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Fighting Demons

A fable sets up a new sushi house.



Once upon a time there was a child hero, Momotaro, from a popular Japanese folk tale. His arrival in the world is tied to sensual pleasure: The G-rated version brings him into the world from the belly of a peach while the grown-up version features a peach that rejuvenates an older couple, resulting in the birth of this peach boy. He's renowned for delicious millet dumplings that help him recruit a dog, a monkey and a pheasant to conquer an island of demons. The moral of the story is “good dumplings make for loyal friends.” As does good sushi.
Momotaro Sushi, at the eastern end of Carytown, also has a good story. Its owner Justin Chu managed one of his Carytown sushi competitors (there are three within that mile) before venturing out on his own. The chef, Ya Wen Chu, is a recent AcmigrAc from Japan. Together they've crafted a simple restaurant from a space that had recently been a pizza joint and a Latin market.

A visit on a chilly Tuesday night finds Momotaro busy but not full. The chill of the evening is quickly relieved by a cup of hot sake while we look over the menu. We start with the requisite miso soup, this version rich and flavorful, and a salad of iceberg lettuce topped with a piquant ginger dressing.

I love the communal aspect of sushi — it's a meal best shared. We're eager to try the shumai, or dumplings, but the restaurant is fresh out. The nigiri starter platter includes a standard selection of fresh tuna, salmon, tilapia, crab tamaga and spicy tuna roll. It's some of the freshest sushi I've had in a long time.

We also experiment with a few special rolls. The botan roll — botan is the Japanese word for the peony flower and is also a reference to the brand name of a popular sushi rice — combines eel and avocado and is topped with a crab and avocado drizzle. The Hot Mama roll lives up to its name with blackened seared tuna topped with salmon, the perfect combination of sweet and spicy.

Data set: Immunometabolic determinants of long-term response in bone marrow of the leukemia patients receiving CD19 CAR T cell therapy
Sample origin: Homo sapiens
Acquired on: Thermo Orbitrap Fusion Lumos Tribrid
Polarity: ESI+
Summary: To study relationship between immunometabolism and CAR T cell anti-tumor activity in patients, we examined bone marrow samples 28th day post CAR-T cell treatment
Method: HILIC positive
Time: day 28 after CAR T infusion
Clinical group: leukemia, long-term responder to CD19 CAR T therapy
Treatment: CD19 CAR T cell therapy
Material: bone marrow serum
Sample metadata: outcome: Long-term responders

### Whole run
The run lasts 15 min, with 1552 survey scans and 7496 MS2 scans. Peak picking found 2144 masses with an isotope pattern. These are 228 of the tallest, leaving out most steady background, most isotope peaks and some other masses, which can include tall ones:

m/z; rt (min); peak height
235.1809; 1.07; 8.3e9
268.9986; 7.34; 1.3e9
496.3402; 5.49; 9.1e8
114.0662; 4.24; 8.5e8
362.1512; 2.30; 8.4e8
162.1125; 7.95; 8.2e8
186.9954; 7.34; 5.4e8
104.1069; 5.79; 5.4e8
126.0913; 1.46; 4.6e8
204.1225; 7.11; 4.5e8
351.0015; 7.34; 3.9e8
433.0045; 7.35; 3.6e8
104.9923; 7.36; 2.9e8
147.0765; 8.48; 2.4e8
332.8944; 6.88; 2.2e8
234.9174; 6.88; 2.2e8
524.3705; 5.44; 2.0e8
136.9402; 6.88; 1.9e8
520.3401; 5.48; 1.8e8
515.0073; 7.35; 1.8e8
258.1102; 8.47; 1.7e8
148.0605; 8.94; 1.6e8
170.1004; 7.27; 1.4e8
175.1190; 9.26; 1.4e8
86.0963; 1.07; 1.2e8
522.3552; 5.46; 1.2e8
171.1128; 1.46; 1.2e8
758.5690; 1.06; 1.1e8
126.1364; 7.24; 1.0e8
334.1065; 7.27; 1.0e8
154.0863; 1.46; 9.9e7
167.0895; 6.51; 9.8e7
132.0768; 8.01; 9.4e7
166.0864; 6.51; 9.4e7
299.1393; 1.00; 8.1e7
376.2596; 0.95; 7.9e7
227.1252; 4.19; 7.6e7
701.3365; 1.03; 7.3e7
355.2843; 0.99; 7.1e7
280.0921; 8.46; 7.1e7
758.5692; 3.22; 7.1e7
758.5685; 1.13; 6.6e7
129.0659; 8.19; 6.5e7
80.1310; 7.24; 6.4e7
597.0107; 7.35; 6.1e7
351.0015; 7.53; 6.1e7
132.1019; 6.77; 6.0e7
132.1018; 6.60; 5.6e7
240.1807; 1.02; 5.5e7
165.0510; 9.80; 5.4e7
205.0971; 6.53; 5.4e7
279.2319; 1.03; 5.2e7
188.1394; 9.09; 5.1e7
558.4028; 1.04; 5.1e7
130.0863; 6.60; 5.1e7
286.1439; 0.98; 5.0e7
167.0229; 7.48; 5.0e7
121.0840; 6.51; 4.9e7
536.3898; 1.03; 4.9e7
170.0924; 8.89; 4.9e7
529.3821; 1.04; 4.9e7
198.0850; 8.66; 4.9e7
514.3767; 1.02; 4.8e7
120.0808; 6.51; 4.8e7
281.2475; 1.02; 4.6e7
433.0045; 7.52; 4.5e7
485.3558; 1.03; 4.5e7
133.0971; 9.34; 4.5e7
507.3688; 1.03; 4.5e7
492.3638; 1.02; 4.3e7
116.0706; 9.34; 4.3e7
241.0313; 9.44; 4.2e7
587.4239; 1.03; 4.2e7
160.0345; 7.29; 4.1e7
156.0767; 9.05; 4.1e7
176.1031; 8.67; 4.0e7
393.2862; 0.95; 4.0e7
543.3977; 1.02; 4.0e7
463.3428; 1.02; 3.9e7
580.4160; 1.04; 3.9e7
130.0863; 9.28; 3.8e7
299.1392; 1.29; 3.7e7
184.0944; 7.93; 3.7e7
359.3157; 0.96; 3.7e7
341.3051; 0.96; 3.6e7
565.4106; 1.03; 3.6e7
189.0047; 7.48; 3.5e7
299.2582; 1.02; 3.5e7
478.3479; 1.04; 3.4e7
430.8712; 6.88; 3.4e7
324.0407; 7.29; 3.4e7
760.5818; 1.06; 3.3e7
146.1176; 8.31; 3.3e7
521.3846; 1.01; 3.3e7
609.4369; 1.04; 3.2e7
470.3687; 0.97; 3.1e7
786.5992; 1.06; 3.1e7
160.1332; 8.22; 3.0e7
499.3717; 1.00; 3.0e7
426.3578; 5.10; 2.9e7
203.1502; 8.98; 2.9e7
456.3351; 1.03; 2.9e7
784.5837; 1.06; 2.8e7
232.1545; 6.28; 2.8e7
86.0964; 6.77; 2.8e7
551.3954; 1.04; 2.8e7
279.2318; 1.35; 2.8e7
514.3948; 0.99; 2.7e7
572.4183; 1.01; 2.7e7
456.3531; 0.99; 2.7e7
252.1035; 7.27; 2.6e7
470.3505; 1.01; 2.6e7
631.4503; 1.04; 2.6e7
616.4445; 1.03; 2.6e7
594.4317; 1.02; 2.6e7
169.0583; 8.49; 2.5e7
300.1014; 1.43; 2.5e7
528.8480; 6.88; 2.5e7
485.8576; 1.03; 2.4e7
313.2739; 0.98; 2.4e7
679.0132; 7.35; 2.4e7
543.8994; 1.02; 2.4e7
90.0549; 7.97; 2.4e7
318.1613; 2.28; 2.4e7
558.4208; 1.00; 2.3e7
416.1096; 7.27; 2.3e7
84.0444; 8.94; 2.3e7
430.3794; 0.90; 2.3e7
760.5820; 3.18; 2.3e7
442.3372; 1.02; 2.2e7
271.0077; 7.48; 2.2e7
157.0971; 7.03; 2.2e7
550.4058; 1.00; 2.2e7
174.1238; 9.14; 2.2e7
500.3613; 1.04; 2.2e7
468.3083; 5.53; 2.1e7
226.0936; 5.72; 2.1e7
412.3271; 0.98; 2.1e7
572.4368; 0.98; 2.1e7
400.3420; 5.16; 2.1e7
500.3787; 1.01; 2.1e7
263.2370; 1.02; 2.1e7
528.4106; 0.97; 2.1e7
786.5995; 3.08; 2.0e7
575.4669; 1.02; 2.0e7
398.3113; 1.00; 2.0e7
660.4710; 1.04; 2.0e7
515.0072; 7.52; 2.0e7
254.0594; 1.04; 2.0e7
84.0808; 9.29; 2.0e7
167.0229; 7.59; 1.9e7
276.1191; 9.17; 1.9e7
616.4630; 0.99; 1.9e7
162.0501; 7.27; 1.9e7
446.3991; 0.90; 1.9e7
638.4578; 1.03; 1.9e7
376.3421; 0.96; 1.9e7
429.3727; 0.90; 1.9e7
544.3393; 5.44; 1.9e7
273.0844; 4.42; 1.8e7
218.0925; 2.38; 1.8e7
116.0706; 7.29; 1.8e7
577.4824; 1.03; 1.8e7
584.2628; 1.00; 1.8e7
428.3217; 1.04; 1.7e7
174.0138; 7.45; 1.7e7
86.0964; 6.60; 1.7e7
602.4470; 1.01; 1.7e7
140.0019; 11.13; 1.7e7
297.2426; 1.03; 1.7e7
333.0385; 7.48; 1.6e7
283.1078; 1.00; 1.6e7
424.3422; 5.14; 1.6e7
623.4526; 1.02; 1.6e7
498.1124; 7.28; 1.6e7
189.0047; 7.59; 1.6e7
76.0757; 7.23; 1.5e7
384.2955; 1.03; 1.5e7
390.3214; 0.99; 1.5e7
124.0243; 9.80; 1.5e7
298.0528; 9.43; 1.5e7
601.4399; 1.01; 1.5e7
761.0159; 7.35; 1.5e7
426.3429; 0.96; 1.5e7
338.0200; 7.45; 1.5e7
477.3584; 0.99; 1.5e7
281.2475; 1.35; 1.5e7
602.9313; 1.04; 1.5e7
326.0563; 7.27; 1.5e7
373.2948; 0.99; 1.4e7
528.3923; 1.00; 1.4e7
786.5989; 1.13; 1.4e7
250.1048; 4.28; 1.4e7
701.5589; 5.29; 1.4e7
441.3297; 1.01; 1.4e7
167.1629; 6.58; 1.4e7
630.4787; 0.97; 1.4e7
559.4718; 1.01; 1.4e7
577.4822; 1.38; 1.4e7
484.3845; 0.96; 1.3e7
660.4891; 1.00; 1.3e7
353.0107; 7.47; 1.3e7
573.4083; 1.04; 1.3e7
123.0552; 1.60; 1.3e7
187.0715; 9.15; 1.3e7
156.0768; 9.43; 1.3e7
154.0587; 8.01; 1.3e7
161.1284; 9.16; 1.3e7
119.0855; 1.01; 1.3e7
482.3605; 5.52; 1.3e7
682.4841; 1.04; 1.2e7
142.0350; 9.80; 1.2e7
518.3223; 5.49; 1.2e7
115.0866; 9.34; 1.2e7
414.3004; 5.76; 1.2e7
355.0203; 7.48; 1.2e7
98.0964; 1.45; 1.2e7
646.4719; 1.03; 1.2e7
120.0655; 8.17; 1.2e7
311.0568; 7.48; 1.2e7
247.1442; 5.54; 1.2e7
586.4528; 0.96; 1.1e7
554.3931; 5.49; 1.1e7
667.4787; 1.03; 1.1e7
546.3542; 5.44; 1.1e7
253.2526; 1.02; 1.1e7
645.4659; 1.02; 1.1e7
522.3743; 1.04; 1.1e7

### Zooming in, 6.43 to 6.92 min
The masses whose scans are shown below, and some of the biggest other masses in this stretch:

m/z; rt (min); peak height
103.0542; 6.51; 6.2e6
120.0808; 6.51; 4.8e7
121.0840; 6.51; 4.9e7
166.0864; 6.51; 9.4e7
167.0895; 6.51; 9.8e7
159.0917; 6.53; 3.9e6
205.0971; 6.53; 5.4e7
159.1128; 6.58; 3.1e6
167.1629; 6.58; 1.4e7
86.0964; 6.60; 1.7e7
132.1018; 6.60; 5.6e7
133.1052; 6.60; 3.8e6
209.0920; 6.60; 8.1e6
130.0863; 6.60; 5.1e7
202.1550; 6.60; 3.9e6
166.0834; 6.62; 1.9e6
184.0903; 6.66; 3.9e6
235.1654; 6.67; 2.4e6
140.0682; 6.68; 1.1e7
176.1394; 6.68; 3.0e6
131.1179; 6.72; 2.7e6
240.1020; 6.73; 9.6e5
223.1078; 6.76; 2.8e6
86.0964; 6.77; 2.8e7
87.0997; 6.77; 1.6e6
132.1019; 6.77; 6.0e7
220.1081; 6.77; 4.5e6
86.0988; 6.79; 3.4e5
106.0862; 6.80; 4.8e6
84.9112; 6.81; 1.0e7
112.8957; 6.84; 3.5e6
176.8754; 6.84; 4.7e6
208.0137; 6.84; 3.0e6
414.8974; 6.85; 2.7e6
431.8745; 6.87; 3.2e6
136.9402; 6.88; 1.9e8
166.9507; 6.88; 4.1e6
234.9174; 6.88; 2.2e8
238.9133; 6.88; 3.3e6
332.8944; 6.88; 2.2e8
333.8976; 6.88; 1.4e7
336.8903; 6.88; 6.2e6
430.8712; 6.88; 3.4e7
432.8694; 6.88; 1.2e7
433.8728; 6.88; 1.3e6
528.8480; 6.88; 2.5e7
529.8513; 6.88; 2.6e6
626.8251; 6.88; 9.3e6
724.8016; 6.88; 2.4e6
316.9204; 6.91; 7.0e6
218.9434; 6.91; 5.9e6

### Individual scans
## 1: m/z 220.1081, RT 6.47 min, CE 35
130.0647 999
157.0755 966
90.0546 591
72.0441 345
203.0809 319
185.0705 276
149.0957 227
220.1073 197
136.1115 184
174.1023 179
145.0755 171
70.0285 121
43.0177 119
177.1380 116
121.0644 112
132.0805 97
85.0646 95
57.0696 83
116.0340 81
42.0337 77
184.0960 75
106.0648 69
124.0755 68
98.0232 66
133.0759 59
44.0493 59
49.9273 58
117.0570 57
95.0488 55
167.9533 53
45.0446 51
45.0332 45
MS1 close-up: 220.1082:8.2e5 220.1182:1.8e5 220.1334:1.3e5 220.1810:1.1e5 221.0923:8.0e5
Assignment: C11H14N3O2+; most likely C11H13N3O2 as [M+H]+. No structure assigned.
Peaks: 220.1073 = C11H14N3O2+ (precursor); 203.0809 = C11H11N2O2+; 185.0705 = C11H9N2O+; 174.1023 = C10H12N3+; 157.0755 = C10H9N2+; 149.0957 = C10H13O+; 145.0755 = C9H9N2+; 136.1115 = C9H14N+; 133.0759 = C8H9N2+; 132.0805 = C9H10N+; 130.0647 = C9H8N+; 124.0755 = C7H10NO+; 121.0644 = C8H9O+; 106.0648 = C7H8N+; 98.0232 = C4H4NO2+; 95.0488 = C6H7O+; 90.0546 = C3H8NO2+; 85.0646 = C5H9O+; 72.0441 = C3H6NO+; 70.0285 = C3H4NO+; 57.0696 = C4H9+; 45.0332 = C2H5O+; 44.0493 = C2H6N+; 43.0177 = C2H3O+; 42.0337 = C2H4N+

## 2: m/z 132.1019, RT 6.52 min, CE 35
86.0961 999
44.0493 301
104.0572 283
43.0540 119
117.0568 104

The decor is understated — Japanese screens hang from the ceiling with decorative cloths behind which the chef works his magic. And behind him is a huge plasma screen TV, showcasing a sushi program from the Food Network during my visit. Televisions are one of my pet peeves in a restaurant; if they don't add to the ambience, they should be kept off. Likewise here. One recent exception that I recall is a hipster sushi parlor in Chicago that projected anime and kung fu films onto the wall. Another element that can destroy a sense of atmosphere is Top-40 radio — I'd rather see a modest investment in some music mixes that can add rather than detract from the mix. Commercial radio doesn't make my maki taste any more authentic.

Never one to give up the chance to end the evening on a sweet note, I look forward to sampling Momotaro's one dessert choice, green tea ice cream, but it's fresh out. I wonder if the restaurant been busy over the weekend or cautious in the supply. Many restaurants are becoming more conservative in their ordering and preparation in hopes of managing an erratic number of diners. The way the staff is overly attentive, plying us with questions about how we liked the meal, is off-putting in some ways, but understandable for a new venture.

A second visit for lunch finds the restaurant busy. The lunch special consists of miso soup, shumai dumplings and a variety of sushi and maki to choose from. The shumai are so good we order an additional side. After all, the dumplings made Momotaro famous, and these lightly steamed miniature pillows, filled with a mixture of shrimp and scallions, are a big hit. They'll keep me coming back for more demon-fighting sustenance.

What Momotaro may lack in atmosphere it more than makes up for in the quality of sushi. And it's at a price less than its competition. I think this story will have a happy ending. S
Momotaro Sushi $-$$
2803 W. Cary St.
Monday-Thursday, 11:30 a.m.-10 p.m.
Friday-Saturday, Noon-11 p.m.
Sunday, 5-9 p.m.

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